Preventing Proximity Bias

As we emerge from this latest Omicron wave of the pandemic, restrictions are being lifted and organizations are, once again, starting to bring some workers to the office. While the flexibility of the hybrid model is the “new normal,” employees who chose to work remotely for the majority of the week are worried about a new type of discrimination that could impact their career prospects — proximity bias. (Download our 2022 L&D Trends report that calls out the risk of proximity bias on Page 11.)

 

Unconscious Favouritism

Quite simply, proximity bias occurs when an employee is given preferential treatment over a co-worker because they work physically closer to their supervisor or manager and have more one-on-one face time.

 

Proximity bias is a natural and unconscious instinct. We tend to get to know the people we sit closest to and work with on a daily basis. This camaraderie becomes part of our cognitive decision-making process that prioritizes what feels “safe.” The outcome is that we often trust and value the skills of those around us, while overlooking other qualified individuals who are out of sight. In short, managers tend to think that office workers tend to perform higher than remote workers.

 

New Normal, Same Old Biases

According to a new Future Forum report, women, parents and people of colour are spending the least amount of time in the office, instead opting for flexible work arrangements at a higher rate than their peers. It also states that, in the US, white knowledge workers are spending the most time in the office by a significant margin—as great as 17%.

 

Globally, 84% of men work in the office all or some of the time, compared to 79% of women. And 75% of working parents work remotely or hybrid, compared to 63% of non-parents. Many worry that the halo effect of these choices will result in workplace inequities along gender and racial lines, especially in terms of career development.

 

Brian Elliott, executive leader of Future Forum, stated, “A hybrid model can foster a more flexible and inclusive workplace, but only if leaders are intentional about establishing guardrails to ensure all employees have equal access to opportunity and can participate on a level playing field.”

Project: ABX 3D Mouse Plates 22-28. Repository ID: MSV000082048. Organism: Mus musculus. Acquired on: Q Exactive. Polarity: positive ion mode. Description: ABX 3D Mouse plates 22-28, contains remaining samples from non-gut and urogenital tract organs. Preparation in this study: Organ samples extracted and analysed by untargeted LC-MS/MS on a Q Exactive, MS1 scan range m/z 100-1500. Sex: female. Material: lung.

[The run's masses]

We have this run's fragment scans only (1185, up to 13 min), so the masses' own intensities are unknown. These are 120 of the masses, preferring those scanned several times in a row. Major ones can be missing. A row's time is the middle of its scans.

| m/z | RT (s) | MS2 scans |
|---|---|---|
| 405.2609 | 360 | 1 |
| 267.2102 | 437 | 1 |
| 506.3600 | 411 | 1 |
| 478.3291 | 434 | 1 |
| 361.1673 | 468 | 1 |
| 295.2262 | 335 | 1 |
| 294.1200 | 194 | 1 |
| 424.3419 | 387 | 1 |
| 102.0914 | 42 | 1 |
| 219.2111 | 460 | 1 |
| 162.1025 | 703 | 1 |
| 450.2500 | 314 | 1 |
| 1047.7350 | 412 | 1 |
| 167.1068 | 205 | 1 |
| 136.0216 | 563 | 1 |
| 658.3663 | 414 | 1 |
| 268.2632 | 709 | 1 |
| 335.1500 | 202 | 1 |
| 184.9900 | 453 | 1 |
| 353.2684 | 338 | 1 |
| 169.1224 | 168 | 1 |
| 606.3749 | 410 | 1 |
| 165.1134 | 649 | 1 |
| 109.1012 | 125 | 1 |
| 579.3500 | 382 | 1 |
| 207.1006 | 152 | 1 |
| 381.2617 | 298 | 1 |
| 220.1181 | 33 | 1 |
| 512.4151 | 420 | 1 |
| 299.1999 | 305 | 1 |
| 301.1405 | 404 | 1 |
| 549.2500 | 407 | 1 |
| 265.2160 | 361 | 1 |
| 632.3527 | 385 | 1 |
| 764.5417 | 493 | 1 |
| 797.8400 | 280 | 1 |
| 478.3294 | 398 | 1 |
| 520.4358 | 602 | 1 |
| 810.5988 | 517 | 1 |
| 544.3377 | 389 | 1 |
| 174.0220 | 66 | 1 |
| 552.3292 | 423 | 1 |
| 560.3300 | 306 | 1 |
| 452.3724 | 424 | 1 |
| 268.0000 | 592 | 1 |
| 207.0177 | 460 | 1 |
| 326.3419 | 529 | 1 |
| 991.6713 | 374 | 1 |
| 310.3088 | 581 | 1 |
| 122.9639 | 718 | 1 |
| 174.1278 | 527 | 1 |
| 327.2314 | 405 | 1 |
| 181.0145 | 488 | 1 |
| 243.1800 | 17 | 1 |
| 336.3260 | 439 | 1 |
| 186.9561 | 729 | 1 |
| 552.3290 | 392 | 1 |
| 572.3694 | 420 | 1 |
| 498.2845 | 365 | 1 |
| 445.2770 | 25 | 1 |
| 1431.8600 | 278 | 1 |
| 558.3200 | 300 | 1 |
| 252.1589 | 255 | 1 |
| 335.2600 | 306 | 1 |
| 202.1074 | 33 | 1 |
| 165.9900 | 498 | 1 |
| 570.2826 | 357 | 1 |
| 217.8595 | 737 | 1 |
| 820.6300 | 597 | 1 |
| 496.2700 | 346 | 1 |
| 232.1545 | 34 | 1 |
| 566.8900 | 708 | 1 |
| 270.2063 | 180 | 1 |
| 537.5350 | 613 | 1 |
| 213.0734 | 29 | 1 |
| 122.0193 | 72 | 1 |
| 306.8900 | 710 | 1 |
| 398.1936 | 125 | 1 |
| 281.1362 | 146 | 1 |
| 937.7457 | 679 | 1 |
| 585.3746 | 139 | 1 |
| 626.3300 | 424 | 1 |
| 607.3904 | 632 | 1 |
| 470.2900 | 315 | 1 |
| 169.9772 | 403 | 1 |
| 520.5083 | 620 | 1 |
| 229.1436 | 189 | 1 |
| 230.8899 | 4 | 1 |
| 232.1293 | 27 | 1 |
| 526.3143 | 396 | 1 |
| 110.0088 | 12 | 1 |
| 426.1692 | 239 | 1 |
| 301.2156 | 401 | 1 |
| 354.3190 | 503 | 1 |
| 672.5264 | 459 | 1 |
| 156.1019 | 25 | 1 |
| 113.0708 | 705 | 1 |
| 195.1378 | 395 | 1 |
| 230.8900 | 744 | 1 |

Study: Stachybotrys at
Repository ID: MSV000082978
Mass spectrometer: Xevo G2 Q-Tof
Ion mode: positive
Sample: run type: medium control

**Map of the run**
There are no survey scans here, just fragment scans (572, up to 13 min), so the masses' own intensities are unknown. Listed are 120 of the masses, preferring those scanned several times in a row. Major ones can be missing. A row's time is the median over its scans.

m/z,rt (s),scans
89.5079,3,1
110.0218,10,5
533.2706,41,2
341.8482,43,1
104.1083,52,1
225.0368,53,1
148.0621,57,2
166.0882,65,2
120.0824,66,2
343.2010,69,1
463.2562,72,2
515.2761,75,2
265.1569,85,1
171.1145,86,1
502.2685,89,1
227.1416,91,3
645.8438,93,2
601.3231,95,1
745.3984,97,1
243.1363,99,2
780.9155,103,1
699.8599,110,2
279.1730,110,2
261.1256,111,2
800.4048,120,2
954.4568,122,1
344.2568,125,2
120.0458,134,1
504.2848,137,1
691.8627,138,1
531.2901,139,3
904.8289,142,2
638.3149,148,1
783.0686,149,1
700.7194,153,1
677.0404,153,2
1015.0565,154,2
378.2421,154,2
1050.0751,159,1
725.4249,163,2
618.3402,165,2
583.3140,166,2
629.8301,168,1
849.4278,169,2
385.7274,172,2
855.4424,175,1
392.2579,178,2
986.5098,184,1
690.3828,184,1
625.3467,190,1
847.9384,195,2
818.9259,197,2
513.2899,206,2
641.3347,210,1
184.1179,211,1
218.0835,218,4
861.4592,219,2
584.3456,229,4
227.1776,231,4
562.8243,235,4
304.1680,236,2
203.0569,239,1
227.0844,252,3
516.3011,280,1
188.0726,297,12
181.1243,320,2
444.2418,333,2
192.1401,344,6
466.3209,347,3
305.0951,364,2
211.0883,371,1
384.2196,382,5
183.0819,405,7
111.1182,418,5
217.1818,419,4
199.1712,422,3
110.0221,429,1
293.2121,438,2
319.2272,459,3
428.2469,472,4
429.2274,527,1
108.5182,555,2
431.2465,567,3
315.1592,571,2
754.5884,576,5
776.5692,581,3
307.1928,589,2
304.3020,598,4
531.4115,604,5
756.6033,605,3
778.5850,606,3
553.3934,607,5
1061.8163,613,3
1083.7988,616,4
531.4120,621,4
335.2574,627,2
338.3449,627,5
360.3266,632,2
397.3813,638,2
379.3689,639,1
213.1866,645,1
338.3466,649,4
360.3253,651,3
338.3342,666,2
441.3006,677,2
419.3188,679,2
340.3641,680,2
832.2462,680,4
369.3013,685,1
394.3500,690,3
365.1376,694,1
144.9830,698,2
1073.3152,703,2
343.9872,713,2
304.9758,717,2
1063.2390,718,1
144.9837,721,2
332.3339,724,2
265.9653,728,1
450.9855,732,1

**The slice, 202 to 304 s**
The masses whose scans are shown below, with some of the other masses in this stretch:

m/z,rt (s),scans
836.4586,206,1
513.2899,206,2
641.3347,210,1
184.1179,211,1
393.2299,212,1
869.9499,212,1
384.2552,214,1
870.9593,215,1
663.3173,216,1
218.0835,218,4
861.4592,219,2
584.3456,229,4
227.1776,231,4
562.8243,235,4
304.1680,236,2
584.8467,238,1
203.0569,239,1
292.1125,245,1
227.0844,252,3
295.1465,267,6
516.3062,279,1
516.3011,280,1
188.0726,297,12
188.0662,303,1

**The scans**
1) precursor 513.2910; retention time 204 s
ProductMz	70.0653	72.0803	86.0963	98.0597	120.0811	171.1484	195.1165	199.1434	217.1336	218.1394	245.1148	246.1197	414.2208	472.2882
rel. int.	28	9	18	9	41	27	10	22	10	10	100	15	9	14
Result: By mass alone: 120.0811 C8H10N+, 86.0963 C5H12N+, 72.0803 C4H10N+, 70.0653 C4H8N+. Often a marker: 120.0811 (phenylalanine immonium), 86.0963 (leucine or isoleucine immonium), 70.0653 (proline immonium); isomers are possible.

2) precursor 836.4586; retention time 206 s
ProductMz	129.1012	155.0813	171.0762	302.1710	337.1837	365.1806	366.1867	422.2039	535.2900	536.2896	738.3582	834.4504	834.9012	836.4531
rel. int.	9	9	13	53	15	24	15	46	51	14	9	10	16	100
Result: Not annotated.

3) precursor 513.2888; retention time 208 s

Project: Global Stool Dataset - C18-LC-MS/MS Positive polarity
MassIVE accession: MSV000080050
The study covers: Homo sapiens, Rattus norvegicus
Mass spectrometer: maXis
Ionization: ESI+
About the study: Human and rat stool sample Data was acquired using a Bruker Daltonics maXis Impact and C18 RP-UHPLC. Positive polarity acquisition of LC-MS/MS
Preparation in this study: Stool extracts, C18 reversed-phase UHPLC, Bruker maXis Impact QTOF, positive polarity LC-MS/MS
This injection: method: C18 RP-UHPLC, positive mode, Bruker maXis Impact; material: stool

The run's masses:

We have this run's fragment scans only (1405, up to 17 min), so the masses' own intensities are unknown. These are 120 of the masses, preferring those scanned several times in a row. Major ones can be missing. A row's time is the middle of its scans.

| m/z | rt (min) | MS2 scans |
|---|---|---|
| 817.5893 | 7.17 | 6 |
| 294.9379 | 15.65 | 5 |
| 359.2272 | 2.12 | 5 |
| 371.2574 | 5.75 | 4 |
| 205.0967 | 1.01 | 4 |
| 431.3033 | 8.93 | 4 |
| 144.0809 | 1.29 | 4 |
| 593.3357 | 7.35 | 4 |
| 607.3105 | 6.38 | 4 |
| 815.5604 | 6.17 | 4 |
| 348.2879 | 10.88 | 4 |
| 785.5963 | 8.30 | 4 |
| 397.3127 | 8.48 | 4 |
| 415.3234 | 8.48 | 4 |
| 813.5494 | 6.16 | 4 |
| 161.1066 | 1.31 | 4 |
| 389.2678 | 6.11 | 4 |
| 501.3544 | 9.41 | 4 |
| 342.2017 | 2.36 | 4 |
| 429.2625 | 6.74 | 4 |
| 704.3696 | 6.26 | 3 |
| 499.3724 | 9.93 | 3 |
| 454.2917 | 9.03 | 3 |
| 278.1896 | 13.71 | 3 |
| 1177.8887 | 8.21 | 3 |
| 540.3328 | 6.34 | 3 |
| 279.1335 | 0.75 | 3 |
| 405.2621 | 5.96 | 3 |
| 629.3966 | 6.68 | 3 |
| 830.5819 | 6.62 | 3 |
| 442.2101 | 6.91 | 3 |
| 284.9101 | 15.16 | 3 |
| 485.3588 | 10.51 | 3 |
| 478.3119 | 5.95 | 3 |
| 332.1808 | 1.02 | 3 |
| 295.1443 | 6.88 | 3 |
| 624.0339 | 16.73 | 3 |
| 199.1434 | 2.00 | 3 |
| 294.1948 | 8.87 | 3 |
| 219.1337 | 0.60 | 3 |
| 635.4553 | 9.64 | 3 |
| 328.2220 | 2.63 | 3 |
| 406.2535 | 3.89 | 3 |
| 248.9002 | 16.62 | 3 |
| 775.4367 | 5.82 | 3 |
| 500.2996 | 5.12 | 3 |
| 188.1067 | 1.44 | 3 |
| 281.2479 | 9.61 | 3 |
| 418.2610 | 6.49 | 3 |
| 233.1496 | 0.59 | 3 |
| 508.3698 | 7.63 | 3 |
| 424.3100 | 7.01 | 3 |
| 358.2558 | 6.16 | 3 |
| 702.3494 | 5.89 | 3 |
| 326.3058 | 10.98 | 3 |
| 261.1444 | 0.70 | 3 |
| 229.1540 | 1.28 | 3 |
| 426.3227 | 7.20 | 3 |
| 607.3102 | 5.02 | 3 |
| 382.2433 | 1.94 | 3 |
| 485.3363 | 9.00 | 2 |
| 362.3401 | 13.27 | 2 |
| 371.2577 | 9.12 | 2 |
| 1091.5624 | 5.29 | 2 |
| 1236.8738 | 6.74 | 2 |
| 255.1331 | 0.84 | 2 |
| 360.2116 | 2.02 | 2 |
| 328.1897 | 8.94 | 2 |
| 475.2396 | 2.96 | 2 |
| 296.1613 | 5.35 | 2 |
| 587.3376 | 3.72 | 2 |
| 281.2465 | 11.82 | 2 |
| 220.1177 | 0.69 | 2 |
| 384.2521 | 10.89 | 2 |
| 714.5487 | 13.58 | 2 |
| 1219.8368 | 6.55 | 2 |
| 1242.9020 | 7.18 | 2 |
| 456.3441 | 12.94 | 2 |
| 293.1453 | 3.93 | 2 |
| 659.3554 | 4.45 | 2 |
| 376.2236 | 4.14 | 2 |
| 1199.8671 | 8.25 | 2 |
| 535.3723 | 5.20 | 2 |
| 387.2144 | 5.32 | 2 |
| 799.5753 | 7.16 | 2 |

So, what can leaders do to make sure out of sight doesn’t mean out of mind?

 

Raise Awareness Levels

L&D pros need to ensure that managers and senior leaders understand what proximity bias is, and may want to consider training to prevent it. Oftentimes, awareness goes a long way to bias prevention.

 

Practise What You Preach

If organizations are championing flexibility as a company-wide benefit, yet leaders spend most of their time working in the office, it can lead to a double standard that favours the employees—most often white males—who choose to come into the office.

 

Allow for Preparation

Prior to any meetings, send around an agenda and be sure to include any specific notes to show what each team member will be responsible for. This allows remote employees to show up prepared for the call, and can ensure maximum visibility for those outside of the office.

 

One-to-One Meetings

No matter whether team members are in the office or at home, managers and leaders should set aside time for one-to-one check-ins with everyone. This allows bonds to grow no matter where someone is located.

 

Create In-Person Opportunities

If budgets allow, create opportunities for your team to get together IRL. Whether for a holiday party, annual strategic planning or team connection events, face-to-face meetings placed intentionally over the course of each quarter can bridge communication gaps.

 

Focus on Outcomes

HR will have to work closely with leaders to ensure that career progression is centred around performance outputs, and not where the employee is located.

 

If you’re curious about how The Roundtable can help your organization develop a more inclusive culture, let’s start a conversation.  And, be sure to download our 2022 L&D Trends Report for more insights into the issues affecting L&D professionals in the year ahead.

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